Mt. 13:44 – the finder of treasure sells all his belongings “with joy” to enable the purchase.

Then there is the “too-good-to-be-true” syndrome, which accompanies the joy of the disciples as the reality of Jesus’ resurrection dawns on them (Mt.28:8, Lk.14:41); and the exuberance of Rhoda upon recognizing that Peter is really at the door (Ac.12:14) after his miraculous release from prison.

The satisfaction of a job well done, or the faithfulness of one’s protegees (Lk.10:17, Ac.20:24, Rom.15:32, II Cor.7:13, Phil.1:24, 2:2, 4:1; I Thes.2:19,20; Heb.12:2, 13:17; III Jn.4) causes great joy.

I’m sure you can find more.

There is, however, another theme in the New Testament references to “joy” that is not found elsewhere, and this is especially significant. It is not at all surprising that all the healing and deliverance that accompanied Philip’s preaching in Samaria (Ac.8:8) should have resulted in “great joy in that city”, or that the report of many conversions should have brought “great joy to the all the brethren” (Ac.15:3) as Paul and his companions made their way to Jerusalem. But when the same reaction is reported among the disciples in Pisidian Antioch (Ac.13:51) after persecutors ran Paul and Barnabas out of town, one is made to realize that something quite different is going on here.
Might it just possibly be related to the prayer (Jn.17:13) accompanying Jesus’ parting conversation with his followers (Jn.16:20-24), as he bequeathed them his own joy, even on the way to his impending torture and death? Or to the power that enabled (Lk.24:52) their return to Jerusalem after his Ascension, “with great joy”, even though they were still mightily scared of the authorities there? Or to the strength to “endure joyfully” the confiscation of their possessions (Heb.10:34) and the “testings” of which James warned (1:2)?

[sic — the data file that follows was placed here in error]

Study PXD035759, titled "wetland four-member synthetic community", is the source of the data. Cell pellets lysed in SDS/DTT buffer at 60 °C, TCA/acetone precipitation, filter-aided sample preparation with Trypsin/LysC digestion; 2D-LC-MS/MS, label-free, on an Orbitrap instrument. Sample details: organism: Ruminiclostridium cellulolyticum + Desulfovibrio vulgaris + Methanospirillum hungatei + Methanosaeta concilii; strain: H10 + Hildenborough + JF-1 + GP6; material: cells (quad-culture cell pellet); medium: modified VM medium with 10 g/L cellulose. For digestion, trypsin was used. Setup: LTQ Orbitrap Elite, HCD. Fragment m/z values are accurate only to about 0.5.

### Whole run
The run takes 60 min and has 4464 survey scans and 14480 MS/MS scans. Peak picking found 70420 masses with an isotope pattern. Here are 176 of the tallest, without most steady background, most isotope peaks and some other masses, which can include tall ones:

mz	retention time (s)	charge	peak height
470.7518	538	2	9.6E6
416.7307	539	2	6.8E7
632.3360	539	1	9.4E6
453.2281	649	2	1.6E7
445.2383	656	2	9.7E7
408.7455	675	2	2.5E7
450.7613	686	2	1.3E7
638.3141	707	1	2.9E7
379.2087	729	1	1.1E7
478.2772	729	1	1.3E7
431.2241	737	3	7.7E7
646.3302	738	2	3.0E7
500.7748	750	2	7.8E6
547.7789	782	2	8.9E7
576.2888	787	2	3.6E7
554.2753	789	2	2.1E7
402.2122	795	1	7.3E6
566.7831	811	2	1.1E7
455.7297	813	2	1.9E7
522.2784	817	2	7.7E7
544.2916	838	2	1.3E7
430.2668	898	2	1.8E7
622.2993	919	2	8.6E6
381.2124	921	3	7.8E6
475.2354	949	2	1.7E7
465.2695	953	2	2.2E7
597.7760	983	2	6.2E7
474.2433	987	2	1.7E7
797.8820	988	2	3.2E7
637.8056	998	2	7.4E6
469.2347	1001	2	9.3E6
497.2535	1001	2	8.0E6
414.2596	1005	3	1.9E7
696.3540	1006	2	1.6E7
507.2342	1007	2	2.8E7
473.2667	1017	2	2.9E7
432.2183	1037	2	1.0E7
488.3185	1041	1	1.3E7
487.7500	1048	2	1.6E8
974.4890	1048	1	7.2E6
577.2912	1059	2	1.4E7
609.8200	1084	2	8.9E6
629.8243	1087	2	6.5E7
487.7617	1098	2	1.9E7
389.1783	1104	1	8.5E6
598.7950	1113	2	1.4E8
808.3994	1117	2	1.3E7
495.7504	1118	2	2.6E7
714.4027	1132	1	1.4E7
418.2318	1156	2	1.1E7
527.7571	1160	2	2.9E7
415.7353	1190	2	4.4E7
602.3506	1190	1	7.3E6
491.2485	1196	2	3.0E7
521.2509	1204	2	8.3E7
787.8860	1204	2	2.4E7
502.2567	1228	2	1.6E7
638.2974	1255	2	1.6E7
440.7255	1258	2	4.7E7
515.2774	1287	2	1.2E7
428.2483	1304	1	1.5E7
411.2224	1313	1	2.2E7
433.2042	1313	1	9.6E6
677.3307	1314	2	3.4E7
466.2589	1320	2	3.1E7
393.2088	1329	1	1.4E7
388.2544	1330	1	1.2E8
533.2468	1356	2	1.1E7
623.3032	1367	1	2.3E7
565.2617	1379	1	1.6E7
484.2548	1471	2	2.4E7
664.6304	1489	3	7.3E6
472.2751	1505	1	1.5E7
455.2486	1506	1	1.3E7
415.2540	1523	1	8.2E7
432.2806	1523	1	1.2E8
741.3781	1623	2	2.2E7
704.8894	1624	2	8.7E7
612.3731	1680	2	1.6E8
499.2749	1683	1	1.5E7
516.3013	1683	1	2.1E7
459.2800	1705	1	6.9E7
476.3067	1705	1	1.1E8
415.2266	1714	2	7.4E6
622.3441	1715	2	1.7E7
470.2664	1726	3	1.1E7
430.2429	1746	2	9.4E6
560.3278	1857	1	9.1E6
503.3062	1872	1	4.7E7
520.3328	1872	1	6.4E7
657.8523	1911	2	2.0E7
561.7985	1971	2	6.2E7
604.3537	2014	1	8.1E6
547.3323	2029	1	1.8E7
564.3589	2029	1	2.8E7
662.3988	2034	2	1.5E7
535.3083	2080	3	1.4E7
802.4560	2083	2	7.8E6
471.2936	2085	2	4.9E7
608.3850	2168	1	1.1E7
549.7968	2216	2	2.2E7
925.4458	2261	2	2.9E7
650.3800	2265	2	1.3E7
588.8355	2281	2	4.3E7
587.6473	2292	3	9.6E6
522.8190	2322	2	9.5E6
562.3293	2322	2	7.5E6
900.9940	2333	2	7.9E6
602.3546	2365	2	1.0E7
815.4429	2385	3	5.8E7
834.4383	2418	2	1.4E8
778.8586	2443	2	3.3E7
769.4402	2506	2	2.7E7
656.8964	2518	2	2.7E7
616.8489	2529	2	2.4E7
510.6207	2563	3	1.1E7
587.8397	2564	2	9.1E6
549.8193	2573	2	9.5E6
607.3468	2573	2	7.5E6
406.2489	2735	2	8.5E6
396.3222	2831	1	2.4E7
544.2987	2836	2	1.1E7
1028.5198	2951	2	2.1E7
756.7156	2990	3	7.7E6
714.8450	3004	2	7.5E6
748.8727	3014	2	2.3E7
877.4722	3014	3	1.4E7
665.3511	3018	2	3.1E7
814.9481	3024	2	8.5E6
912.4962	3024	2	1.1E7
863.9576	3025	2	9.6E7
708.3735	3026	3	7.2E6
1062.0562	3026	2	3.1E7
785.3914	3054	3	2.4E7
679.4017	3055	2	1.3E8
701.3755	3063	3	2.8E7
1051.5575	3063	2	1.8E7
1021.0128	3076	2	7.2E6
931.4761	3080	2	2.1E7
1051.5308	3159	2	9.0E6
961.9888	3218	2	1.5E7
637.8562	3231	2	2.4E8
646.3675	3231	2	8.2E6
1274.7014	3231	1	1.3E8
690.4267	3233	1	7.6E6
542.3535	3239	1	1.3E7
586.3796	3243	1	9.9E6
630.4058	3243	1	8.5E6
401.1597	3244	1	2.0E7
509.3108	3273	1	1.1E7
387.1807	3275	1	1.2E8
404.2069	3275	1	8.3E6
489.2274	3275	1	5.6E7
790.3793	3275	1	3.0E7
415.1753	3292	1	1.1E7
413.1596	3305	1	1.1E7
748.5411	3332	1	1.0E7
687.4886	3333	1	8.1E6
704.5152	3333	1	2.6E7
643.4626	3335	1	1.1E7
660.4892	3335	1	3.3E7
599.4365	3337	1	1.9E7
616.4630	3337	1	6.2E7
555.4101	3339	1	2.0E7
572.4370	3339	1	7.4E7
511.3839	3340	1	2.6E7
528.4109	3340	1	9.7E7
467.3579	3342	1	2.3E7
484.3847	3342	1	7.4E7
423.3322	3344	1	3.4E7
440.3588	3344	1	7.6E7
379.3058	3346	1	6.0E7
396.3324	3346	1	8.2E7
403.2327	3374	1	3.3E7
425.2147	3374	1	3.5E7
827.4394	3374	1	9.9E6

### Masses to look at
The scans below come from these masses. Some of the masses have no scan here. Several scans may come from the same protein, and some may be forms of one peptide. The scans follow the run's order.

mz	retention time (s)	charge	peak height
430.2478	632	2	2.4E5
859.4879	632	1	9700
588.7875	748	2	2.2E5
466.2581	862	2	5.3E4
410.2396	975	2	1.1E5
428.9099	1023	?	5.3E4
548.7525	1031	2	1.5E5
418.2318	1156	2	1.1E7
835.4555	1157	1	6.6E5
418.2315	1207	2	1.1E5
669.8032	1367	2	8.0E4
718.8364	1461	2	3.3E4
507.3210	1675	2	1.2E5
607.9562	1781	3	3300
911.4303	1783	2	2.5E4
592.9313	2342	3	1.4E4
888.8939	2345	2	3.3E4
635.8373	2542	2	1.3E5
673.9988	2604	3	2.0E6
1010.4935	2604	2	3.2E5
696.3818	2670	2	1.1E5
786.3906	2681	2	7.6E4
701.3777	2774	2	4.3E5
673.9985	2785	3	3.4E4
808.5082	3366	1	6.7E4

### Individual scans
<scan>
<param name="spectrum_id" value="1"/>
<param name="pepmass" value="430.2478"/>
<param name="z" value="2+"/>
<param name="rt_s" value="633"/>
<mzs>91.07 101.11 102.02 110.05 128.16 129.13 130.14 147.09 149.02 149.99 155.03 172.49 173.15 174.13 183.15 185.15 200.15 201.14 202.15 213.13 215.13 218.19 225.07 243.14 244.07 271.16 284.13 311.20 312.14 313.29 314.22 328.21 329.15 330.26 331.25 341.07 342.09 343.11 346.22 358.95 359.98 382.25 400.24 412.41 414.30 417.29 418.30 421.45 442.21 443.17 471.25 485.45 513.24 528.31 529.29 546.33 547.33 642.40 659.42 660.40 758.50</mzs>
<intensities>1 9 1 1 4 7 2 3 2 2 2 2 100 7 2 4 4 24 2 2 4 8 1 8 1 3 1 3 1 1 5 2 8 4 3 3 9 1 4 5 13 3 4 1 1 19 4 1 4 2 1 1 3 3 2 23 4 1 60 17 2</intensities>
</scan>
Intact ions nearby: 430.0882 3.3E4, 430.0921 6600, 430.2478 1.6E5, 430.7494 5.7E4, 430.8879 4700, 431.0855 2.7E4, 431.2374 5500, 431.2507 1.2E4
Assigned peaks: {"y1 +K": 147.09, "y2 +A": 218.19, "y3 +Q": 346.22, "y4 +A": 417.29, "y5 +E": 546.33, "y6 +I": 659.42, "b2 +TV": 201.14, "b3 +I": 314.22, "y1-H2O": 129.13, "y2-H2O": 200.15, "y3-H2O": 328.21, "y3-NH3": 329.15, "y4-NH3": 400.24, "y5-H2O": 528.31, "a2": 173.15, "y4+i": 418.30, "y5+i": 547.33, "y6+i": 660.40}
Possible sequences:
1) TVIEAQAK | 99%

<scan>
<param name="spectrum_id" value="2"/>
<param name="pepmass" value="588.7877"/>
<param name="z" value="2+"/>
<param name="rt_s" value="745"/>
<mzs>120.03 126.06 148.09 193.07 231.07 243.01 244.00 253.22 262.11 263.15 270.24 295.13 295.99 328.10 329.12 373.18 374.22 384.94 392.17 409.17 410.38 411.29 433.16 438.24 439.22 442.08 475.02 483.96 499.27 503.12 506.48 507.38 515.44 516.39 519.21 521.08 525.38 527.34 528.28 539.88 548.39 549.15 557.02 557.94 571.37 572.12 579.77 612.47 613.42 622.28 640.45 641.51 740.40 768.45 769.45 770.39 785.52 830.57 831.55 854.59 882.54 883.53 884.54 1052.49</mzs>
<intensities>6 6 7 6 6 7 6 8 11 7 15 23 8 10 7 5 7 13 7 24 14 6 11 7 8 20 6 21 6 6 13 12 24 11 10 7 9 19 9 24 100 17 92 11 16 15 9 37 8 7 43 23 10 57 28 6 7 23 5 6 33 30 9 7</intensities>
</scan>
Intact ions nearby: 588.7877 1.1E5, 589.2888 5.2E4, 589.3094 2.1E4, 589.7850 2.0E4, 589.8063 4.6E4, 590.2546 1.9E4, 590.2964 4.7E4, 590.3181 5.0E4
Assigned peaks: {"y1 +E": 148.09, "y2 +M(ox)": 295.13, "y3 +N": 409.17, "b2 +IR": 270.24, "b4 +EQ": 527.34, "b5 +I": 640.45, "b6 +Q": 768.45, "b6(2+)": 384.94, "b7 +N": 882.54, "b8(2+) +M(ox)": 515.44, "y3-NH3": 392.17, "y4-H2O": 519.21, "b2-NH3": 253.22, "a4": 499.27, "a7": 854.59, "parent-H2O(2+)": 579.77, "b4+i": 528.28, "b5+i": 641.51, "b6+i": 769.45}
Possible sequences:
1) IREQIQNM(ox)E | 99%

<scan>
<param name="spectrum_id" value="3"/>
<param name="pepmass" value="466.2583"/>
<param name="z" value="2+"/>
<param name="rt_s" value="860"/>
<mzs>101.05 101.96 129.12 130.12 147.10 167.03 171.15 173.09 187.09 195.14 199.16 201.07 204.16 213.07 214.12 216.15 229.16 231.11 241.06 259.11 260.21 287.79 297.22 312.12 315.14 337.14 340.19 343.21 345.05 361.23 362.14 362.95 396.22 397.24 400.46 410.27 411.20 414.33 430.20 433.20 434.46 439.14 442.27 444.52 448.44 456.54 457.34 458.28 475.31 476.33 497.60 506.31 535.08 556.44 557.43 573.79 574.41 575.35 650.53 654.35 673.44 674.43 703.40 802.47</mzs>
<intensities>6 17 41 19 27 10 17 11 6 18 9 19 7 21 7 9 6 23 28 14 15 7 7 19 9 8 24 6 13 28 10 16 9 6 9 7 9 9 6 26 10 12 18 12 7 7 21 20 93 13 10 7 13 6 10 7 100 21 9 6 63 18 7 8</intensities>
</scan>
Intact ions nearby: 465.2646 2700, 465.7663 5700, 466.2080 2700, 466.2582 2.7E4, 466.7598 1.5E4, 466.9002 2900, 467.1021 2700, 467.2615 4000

None of these match well with any of the classical definitions.

And please note that none of these refers to any “pie in the sky” as a consolation prize!
James continues his admonition (1:3,4) by explaining that faithfulness under duress produces endurance (see #63), which is an essential component of maturity [completeness] in Kingdom living.
Peter (I Pet.1-3-9) indeed includes the anticipation of Jesus’ return in encouraging his readers to continue in faithfulness: but remember, as he speaks of joy in the “inheritance” provided by Jesus’ resurrection, that one receives an inheritance while he (the recipient) is living (see #79 and #80), not after his own death!

Bauer notes that the occasional use of chara (at least 10x) with a form of pleroma / pleroo (see #108) probably indicates the highest or most complete form of “joy”. Please check out Jn.3:29, 15:11, 16:24, 17:13, Ac,13:52, Rom.15:13, Phil.2:2, II Tim.1:4, I Jn.1:4, II Jn.12.
This is a joy born and nurtured in and by relationship, with the Lord Jesus and with each other.

This is the joy that Jesus prayed – and modeled – for his disciples, and that Paul and John both hold forth as the ultimate gift, in all its “fullness”[completeness]. Far exceeding the bounds of shallow celebration, or gloating over enemies, it is the very atmosphere of the Kingdom.

“May the God of hope [or, God, the source of hope] fill you all with all joy and peace, in faithfulness, so that you may overflow with hope [confidence] in [by] the power of the Holy Spirit!”(Rom.15-13)